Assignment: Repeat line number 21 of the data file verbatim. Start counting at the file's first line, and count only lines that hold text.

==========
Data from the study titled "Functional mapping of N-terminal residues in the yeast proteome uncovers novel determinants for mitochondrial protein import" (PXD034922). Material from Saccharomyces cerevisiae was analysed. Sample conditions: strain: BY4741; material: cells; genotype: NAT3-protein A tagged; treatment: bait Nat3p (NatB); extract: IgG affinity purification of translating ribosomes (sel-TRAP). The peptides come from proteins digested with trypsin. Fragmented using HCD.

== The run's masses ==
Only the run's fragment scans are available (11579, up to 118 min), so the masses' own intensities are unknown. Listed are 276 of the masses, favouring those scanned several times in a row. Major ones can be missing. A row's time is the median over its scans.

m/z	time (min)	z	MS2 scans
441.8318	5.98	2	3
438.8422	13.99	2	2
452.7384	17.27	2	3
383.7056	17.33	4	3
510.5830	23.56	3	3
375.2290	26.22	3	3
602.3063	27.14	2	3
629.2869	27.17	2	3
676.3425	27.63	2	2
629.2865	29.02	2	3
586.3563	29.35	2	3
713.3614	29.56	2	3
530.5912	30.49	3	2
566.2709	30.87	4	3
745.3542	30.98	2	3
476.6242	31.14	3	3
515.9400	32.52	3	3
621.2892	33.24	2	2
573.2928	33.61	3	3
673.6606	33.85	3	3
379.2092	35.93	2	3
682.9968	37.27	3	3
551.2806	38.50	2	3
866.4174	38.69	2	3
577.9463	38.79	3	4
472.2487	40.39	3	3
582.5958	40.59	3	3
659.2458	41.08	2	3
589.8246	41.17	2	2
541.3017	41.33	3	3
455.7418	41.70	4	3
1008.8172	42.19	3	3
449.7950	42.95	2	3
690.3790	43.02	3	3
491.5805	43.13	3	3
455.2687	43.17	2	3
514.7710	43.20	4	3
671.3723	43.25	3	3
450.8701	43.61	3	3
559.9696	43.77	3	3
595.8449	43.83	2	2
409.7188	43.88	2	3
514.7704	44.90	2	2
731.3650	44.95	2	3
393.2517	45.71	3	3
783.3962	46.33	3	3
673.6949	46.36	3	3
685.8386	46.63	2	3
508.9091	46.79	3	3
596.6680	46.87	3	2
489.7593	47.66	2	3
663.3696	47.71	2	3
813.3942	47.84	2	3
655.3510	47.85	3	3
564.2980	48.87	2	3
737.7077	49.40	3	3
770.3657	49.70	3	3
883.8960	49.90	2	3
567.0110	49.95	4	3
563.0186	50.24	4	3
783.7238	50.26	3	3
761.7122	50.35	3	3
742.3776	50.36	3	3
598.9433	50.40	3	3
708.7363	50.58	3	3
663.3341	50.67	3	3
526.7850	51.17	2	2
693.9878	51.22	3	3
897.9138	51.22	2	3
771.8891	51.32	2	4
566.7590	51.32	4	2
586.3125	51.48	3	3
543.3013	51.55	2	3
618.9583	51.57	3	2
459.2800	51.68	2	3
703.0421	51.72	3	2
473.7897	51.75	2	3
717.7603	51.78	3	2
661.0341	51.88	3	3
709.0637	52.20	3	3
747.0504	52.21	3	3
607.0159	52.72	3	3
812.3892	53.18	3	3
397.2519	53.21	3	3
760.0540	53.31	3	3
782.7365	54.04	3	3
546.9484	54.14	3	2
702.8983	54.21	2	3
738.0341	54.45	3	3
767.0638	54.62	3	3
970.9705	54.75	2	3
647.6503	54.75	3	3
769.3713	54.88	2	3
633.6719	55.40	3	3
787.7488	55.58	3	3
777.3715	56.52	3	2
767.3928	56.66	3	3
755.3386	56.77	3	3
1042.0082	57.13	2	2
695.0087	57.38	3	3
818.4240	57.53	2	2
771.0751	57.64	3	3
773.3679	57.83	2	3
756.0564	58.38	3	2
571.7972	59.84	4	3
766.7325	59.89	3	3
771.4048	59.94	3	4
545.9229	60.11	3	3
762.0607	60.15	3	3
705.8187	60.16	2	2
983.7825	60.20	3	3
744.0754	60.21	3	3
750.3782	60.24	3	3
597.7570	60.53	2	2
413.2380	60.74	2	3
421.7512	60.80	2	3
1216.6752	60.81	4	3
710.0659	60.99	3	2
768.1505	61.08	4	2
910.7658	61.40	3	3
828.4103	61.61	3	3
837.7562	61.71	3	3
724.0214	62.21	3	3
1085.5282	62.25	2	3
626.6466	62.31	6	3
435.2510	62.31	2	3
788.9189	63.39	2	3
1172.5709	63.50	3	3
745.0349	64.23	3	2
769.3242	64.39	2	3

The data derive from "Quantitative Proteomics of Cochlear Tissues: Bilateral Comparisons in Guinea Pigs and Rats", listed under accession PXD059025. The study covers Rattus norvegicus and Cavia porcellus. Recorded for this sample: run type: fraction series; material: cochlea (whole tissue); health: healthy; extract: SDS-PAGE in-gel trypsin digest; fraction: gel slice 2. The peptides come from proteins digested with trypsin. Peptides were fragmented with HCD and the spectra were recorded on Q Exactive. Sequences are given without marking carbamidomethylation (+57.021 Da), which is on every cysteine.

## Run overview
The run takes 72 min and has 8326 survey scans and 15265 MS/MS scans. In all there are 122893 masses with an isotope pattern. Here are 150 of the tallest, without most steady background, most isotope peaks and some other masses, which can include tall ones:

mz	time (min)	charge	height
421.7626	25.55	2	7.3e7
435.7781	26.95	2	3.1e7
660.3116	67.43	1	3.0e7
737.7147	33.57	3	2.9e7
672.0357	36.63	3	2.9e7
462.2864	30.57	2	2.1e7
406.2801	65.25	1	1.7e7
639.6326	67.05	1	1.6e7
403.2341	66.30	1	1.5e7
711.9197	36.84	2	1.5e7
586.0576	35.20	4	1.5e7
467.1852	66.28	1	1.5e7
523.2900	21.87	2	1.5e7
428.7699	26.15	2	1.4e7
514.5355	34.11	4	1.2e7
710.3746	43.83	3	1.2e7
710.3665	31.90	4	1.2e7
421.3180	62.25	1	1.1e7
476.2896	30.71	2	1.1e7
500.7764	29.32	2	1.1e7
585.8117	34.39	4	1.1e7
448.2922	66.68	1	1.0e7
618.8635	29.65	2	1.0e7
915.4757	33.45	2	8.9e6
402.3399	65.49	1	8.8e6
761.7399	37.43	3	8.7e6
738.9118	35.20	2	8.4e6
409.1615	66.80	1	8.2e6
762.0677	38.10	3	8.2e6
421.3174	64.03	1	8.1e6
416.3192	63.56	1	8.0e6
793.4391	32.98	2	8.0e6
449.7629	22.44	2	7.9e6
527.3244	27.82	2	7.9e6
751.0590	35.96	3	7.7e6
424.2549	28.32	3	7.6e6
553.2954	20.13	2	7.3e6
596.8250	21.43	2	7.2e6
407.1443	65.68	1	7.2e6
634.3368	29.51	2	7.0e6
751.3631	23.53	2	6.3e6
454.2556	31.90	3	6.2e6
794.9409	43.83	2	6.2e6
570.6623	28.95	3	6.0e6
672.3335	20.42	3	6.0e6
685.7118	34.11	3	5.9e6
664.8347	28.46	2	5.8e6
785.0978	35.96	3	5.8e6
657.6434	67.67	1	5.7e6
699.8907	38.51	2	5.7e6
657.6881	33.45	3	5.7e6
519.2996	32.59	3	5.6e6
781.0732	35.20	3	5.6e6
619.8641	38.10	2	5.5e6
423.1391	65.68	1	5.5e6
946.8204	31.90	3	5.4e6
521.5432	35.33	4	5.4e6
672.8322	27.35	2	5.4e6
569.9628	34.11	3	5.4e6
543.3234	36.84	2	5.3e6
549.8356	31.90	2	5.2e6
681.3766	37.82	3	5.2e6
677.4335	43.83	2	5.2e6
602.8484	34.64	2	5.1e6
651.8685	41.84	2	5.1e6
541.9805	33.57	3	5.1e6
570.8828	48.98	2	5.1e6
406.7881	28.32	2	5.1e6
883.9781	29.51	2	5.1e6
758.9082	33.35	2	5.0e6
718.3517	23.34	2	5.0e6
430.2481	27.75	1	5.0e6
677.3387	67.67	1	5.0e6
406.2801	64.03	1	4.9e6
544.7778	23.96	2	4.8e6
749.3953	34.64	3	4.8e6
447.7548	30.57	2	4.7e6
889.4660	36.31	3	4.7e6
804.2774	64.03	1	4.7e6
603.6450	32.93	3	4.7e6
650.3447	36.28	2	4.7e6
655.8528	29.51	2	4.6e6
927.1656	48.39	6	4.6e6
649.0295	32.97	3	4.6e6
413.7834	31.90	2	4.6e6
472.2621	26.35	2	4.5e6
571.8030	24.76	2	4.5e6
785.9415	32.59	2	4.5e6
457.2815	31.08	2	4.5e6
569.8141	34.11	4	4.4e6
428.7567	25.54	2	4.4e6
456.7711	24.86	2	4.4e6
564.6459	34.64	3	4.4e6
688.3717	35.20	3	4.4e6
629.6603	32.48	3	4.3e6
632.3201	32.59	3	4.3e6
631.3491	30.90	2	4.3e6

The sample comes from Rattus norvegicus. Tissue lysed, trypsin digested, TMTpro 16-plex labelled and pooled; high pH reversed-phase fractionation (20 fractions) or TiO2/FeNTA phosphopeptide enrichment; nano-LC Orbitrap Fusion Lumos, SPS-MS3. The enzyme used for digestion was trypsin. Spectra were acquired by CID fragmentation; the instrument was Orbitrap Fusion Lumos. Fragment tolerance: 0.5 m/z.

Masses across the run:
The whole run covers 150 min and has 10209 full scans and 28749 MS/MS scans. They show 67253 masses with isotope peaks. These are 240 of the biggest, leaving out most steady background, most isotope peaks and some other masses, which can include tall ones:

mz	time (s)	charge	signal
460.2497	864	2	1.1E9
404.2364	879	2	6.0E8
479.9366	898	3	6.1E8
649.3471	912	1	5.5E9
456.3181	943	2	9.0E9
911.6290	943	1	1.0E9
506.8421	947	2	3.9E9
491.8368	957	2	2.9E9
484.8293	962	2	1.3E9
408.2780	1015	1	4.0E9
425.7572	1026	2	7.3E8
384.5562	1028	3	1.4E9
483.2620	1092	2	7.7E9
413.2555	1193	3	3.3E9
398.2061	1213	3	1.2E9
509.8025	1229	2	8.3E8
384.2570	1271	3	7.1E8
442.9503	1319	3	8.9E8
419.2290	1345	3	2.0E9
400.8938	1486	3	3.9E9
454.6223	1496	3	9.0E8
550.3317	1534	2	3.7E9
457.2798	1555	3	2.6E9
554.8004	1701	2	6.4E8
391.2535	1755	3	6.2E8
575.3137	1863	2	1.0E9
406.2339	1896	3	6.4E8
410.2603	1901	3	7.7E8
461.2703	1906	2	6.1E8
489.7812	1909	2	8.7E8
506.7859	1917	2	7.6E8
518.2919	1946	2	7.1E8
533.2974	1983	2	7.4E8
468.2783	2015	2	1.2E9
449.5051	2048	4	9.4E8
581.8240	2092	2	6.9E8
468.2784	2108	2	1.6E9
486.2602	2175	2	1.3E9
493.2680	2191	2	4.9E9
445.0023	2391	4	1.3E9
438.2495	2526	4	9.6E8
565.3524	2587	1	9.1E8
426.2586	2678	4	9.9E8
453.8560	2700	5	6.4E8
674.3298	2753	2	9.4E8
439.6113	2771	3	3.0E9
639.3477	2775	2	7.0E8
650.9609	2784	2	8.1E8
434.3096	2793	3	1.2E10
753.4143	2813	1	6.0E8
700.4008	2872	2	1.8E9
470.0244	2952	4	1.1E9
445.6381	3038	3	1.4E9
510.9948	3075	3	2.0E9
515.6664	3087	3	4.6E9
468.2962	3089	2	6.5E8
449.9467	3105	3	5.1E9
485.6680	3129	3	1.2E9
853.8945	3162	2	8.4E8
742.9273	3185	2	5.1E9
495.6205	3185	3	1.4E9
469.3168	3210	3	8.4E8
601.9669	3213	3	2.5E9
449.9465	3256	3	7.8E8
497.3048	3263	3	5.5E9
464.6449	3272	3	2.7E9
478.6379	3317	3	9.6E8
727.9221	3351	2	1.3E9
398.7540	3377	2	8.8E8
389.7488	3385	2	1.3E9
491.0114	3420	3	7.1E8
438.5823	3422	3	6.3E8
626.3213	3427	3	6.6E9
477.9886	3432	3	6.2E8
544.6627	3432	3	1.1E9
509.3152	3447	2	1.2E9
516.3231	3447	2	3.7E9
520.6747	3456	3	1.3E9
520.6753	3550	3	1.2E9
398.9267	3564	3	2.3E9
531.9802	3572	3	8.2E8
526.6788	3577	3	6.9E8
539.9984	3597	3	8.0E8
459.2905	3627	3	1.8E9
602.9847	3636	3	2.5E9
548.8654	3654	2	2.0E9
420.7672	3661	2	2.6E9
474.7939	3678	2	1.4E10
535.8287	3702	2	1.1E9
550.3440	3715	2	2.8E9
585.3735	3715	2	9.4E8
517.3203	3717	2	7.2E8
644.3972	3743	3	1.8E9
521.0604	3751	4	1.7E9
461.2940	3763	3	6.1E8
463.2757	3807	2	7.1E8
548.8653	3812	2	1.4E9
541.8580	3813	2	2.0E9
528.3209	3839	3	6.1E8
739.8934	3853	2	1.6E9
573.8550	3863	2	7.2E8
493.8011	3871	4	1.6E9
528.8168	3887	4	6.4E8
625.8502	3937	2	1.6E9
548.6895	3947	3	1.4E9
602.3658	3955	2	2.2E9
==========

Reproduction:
515.9400	32.52	3	3